Home Opinion COLUMN: Is the Bible ‘pro-government?’

COLUMN: Is the Bible ‘pro-government?’

Is the Bible “pro-government?”

Simple answer, no.

Yes, we find governments operating throughout the Bible. We even see various governments ruling over God’s chosen people. In fact, we don’t find any biblical condemnation of the State.

But this doesn’t establish the Bible as pro-government. After all, we find slavery throughout the Bible with no direct evidence that God opposes the institution. Slavery exists and operates without question through the biblical narrative. Does that mean the bible is “pro-slavery?” People made that argument not so long ago.

Christians reject slavery today because we recognize the evil inherent in a system that supports “owning” another human being. We recognize that it undermines the dignity of the individual. Most importantly, we recognize slavery as antithetical to the Second Great Commandment — “Love your neighbor as yourself.”

Slavery is a sin-construct. It was tolerated in society up until the point we understood God’s revelation enough to reject that sin. In fact, it was Christians who led the fight for abolition.

We find other examples of progressive revelation and evolving moral/ethical norms in scripture. For example, polygamy was tolerated in early Hebrew society. Is the Bible “pro-polygamy?” War was also tolerated and even endorsed in the Old Testament. Is the Bible “pro-war?”

Government is also a sin-construct. After all, it rests on a foundation of coercion, force and violence. Christ implores his followers to interact with one another based on mercy and grace. There is no way to shoehorn Christ’s teaching into supporting a society that literally operates on the basis of lethal force. When we understand the nature of government and illuminate it through Christ’s teachings on how we should relate to one another in society, it becomes clear that the Bible is not “pro-government.”

To be clear, when I say the Bible is not “pro-government,” I don’t mean God opposes governance in the abstract. When I say government, I’m referring to the institution — specifically the institutional body that runs the State.

I use economist Murray Rothbard’s definition of the State:

“The State is that organization in society which attempts to maintain a monopoly of the use of force and violence in a given territorial area; in particular, it is the only organization in society that obtains its revenue not by voluntary contribution or payment for services rendered but by coercion.”

Government is the institution through which the State operates and maintains its existence.

I sometimes refer to myself as a Christian anarchist. A lot of people insist such a thing can’t exist. I actually prefer the term “voluntaryist” because the word anarchist carries with it all kinds of implications depending on who uses or hears the word. But it literally means “without ruler,” and thus implies the idea of self-rule.

This idea flows out of the principle of self-ownership and its ethical implications. It does not preclude an individual voluntarily submitting to governance, or the existence of hierarchies. It doesn’t preclude a system of justice. It doesn’t preclude a society structured with some type of system that “governs” behavior. The Church is very much that kind of system.

But self-ownership does preclude using aggressive force against others.

As I mentioned earlier, the State operating through the institution of government comes into being and maintains itself through violence, coercion and force. The ethical and moral foundation of the state (and the government mechanism that directs it) is antithetical to the teachings of Christ.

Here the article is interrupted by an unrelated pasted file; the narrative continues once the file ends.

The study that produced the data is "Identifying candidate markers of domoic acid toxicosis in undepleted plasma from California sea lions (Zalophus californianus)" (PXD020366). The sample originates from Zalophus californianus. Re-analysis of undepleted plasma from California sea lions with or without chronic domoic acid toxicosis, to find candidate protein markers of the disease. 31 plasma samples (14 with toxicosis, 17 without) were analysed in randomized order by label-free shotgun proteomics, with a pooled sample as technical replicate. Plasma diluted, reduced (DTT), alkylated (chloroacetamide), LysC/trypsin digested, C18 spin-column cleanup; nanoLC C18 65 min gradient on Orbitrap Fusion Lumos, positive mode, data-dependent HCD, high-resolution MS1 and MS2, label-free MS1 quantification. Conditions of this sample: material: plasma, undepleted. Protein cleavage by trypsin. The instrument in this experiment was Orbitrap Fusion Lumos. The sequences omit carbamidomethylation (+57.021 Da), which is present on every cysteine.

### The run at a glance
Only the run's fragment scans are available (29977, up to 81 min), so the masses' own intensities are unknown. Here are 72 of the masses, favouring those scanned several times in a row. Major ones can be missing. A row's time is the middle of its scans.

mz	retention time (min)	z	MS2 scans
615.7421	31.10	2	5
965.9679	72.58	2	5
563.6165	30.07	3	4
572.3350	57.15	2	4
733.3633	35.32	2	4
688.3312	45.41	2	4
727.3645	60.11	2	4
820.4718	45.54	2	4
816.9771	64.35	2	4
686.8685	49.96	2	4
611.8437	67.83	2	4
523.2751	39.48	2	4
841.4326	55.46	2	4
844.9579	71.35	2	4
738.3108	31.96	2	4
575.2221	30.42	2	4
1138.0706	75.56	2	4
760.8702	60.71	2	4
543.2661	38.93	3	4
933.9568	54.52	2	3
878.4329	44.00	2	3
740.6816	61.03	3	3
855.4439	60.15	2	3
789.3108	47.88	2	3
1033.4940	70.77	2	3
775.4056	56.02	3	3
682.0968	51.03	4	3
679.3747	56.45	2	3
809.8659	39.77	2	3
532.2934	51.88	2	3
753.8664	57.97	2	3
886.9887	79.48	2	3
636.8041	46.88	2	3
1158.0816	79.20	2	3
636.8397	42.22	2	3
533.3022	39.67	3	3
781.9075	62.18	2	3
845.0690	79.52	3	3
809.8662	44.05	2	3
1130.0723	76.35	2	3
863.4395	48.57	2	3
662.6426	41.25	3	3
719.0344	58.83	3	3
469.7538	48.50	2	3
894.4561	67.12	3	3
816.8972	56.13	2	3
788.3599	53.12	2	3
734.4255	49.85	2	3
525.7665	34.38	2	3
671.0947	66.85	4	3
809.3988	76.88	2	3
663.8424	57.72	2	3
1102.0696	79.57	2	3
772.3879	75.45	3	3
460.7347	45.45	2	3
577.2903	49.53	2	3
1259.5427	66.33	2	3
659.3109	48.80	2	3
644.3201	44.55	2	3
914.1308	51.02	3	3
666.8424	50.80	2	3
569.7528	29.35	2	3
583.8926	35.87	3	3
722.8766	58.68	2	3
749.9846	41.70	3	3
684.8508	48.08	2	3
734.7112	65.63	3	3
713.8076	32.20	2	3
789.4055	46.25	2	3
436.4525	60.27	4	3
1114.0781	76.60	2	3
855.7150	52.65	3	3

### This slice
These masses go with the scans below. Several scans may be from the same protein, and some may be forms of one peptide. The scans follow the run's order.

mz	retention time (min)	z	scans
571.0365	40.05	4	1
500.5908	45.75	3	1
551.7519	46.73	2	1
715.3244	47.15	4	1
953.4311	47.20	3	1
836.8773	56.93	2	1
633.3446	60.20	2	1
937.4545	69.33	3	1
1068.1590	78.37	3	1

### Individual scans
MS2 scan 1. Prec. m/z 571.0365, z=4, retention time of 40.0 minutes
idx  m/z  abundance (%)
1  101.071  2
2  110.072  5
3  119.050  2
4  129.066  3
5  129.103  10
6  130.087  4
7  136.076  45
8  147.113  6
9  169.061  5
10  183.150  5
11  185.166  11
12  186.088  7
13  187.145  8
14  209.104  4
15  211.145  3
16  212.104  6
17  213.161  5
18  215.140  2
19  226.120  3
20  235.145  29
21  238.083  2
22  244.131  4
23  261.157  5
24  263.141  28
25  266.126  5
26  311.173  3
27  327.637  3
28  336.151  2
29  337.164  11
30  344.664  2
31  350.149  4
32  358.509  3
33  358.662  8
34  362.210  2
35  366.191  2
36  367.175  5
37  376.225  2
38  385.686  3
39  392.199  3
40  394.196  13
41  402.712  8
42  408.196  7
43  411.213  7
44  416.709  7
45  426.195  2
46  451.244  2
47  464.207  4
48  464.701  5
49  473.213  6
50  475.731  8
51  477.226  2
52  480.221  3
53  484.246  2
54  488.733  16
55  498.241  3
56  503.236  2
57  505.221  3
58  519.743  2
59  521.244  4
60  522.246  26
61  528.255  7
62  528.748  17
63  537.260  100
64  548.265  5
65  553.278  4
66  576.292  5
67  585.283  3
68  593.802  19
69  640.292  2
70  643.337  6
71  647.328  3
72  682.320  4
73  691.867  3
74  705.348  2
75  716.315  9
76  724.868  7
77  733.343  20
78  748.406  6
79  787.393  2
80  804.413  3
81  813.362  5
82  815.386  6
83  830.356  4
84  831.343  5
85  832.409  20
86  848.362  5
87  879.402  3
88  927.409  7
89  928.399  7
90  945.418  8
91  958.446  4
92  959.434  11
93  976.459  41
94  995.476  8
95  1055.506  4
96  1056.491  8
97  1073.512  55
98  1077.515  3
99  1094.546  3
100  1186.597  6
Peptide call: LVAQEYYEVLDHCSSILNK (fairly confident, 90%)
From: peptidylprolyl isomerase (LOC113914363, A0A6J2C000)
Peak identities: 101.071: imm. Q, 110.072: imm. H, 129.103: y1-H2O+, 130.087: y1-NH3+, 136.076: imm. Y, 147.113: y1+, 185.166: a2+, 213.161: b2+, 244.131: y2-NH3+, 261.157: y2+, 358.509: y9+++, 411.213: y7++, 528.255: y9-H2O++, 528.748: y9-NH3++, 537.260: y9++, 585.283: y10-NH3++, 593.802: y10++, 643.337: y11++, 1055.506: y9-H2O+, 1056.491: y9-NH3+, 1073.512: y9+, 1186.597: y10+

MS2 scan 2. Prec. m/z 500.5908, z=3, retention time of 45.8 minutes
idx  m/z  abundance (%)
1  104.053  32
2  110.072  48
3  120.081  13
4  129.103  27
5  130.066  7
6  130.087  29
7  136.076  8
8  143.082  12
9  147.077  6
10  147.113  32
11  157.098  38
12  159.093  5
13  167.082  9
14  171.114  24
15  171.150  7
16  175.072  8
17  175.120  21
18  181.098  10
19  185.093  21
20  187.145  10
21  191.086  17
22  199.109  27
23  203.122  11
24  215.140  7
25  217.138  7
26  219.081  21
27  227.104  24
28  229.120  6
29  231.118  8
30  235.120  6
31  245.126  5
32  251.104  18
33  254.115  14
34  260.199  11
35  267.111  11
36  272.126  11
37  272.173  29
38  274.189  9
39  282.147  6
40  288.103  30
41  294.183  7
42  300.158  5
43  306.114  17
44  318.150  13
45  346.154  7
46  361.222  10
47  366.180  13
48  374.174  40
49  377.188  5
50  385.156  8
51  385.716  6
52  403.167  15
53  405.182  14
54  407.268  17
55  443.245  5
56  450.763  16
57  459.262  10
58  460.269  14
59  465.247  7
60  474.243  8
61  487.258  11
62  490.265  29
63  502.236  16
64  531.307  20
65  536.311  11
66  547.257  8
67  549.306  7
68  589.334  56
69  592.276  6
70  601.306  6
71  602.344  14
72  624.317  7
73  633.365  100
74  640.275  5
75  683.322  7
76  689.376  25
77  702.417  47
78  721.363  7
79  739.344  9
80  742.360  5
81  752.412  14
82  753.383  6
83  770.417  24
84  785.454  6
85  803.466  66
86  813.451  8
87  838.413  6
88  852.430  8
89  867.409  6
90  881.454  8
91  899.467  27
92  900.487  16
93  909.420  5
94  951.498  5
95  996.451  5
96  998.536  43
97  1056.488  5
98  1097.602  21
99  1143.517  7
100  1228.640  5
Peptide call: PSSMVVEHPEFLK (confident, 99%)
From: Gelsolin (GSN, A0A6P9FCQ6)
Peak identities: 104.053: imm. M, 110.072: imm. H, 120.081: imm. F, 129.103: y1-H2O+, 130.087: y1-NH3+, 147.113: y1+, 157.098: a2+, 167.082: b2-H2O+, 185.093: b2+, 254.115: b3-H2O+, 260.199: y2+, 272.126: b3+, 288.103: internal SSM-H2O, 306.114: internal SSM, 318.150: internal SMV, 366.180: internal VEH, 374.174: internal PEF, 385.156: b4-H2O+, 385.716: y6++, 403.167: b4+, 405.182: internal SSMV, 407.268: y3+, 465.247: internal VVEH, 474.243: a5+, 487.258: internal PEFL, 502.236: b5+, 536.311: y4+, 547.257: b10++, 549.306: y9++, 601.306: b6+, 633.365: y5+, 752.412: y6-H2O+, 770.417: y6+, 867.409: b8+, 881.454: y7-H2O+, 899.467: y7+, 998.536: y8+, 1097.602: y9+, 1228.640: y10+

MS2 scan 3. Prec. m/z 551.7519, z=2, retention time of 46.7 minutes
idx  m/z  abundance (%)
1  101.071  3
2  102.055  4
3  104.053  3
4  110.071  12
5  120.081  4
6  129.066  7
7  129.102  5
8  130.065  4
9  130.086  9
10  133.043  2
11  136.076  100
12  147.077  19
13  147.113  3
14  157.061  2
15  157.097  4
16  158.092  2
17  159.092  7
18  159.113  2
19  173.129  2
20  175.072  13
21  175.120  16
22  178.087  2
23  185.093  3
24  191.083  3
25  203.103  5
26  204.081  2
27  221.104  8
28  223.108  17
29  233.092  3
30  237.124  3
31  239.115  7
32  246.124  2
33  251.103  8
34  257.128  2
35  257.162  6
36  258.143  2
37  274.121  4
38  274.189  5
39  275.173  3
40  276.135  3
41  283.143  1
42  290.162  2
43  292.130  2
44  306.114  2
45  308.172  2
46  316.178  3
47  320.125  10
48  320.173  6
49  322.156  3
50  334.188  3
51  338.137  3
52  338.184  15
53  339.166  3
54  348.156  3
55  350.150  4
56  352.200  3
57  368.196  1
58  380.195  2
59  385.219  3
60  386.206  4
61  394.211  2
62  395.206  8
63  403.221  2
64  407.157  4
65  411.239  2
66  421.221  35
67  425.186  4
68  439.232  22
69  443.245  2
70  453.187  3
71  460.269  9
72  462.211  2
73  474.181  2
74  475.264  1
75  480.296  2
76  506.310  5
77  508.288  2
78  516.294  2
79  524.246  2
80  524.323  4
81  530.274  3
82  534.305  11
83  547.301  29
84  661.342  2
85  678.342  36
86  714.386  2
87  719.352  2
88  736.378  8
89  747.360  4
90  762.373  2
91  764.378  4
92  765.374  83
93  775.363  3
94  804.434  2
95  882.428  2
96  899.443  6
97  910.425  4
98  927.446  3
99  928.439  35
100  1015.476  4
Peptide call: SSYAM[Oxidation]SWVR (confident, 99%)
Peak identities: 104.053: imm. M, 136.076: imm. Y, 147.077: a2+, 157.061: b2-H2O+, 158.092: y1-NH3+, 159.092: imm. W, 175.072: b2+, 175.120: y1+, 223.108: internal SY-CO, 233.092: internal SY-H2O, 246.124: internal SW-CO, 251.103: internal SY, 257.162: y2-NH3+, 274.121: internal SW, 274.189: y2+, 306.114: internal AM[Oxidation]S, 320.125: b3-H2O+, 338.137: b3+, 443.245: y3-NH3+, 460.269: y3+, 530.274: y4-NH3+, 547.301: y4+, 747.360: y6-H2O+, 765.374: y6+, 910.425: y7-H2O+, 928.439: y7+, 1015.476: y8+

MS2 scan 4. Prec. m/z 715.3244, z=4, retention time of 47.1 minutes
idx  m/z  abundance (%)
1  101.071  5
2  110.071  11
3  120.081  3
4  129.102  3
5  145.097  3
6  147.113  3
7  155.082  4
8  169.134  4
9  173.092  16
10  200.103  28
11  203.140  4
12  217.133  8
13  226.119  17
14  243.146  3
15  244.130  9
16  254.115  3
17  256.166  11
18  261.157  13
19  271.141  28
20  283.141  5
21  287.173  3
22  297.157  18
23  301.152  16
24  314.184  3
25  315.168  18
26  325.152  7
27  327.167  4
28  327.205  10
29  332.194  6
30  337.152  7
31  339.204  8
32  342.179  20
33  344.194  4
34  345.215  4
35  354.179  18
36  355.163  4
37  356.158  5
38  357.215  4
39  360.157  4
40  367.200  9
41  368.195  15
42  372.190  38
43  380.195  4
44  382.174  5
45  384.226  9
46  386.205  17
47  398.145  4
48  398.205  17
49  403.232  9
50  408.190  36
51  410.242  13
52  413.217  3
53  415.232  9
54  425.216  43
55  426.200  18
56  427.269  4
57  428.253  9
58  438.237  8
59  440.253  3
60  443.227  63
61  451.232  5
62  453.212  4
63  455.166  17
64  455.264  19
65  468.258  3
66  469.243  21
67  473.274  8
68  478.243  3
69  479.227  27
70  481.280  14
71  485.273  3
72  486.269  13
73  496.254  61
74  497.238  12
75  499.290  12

As Christians who claim allegiance to a different Kingdom founded on an entirely different set of ethical and moral principles, I believe we should reject the kingdoms of this world and their governments. Yes, they exist. Yes, we have to live within them and to some degree “submit” to them. And yes, God uses governments for His purposes.

But this does not mean Christians have to support governments, advocate for governments, accept governments as some kind of moral good or even obey every government edict and pronouncement.


Again, the State is a sin-construct, just like war. I don’t run around and say, “Well, war has always been with us and war is in the Bible. I guess I’ll cheerlead bombing people I don’t know who’ve never aggressed against me because some politicians say I should hate them or they pose some abstract threat.” No, I am going to oppose war in all of its forms as a follower of the Prince of Peace.

In the same way, I am going to oppose the State and its violence, coercion and force.

I look to the early church and its interaction with Rome for guidance. The early church didn’t rebel; it didn’t join those looking to violently overthrow the Roman government. But neither did it support Rome. In fact, early Christians refused to participate in aspects of Roman civil society that conflicted with their faith. Many willingly died to take that stand. I don’t think this in any way constitutes “not thinking Christianly.”

One of the overriding biblical themes is that God’s people should “come out” of Babylon. Babylon was not only a real empire, but it is also representative of every worldly empire that has or will exist — i.e. Rome, Britain, the United States.

Christians shouldn’t be mixed up with the evil perpetrated by the kingdoms of this world. Christians should stand as a counterpoint it. Christians should shine a light into its darkness. Christians should resist its oppression.

To say the Bible is “pro-government” in the sense that I’m using the word is to say the bible is “pro-violence” and “pro-coercion.” Do you really want to try to make that case?


Michael Maharrey is communications director of the Tenth Amendment Center and founder of GodArchy.org. Republished from godarchy.org.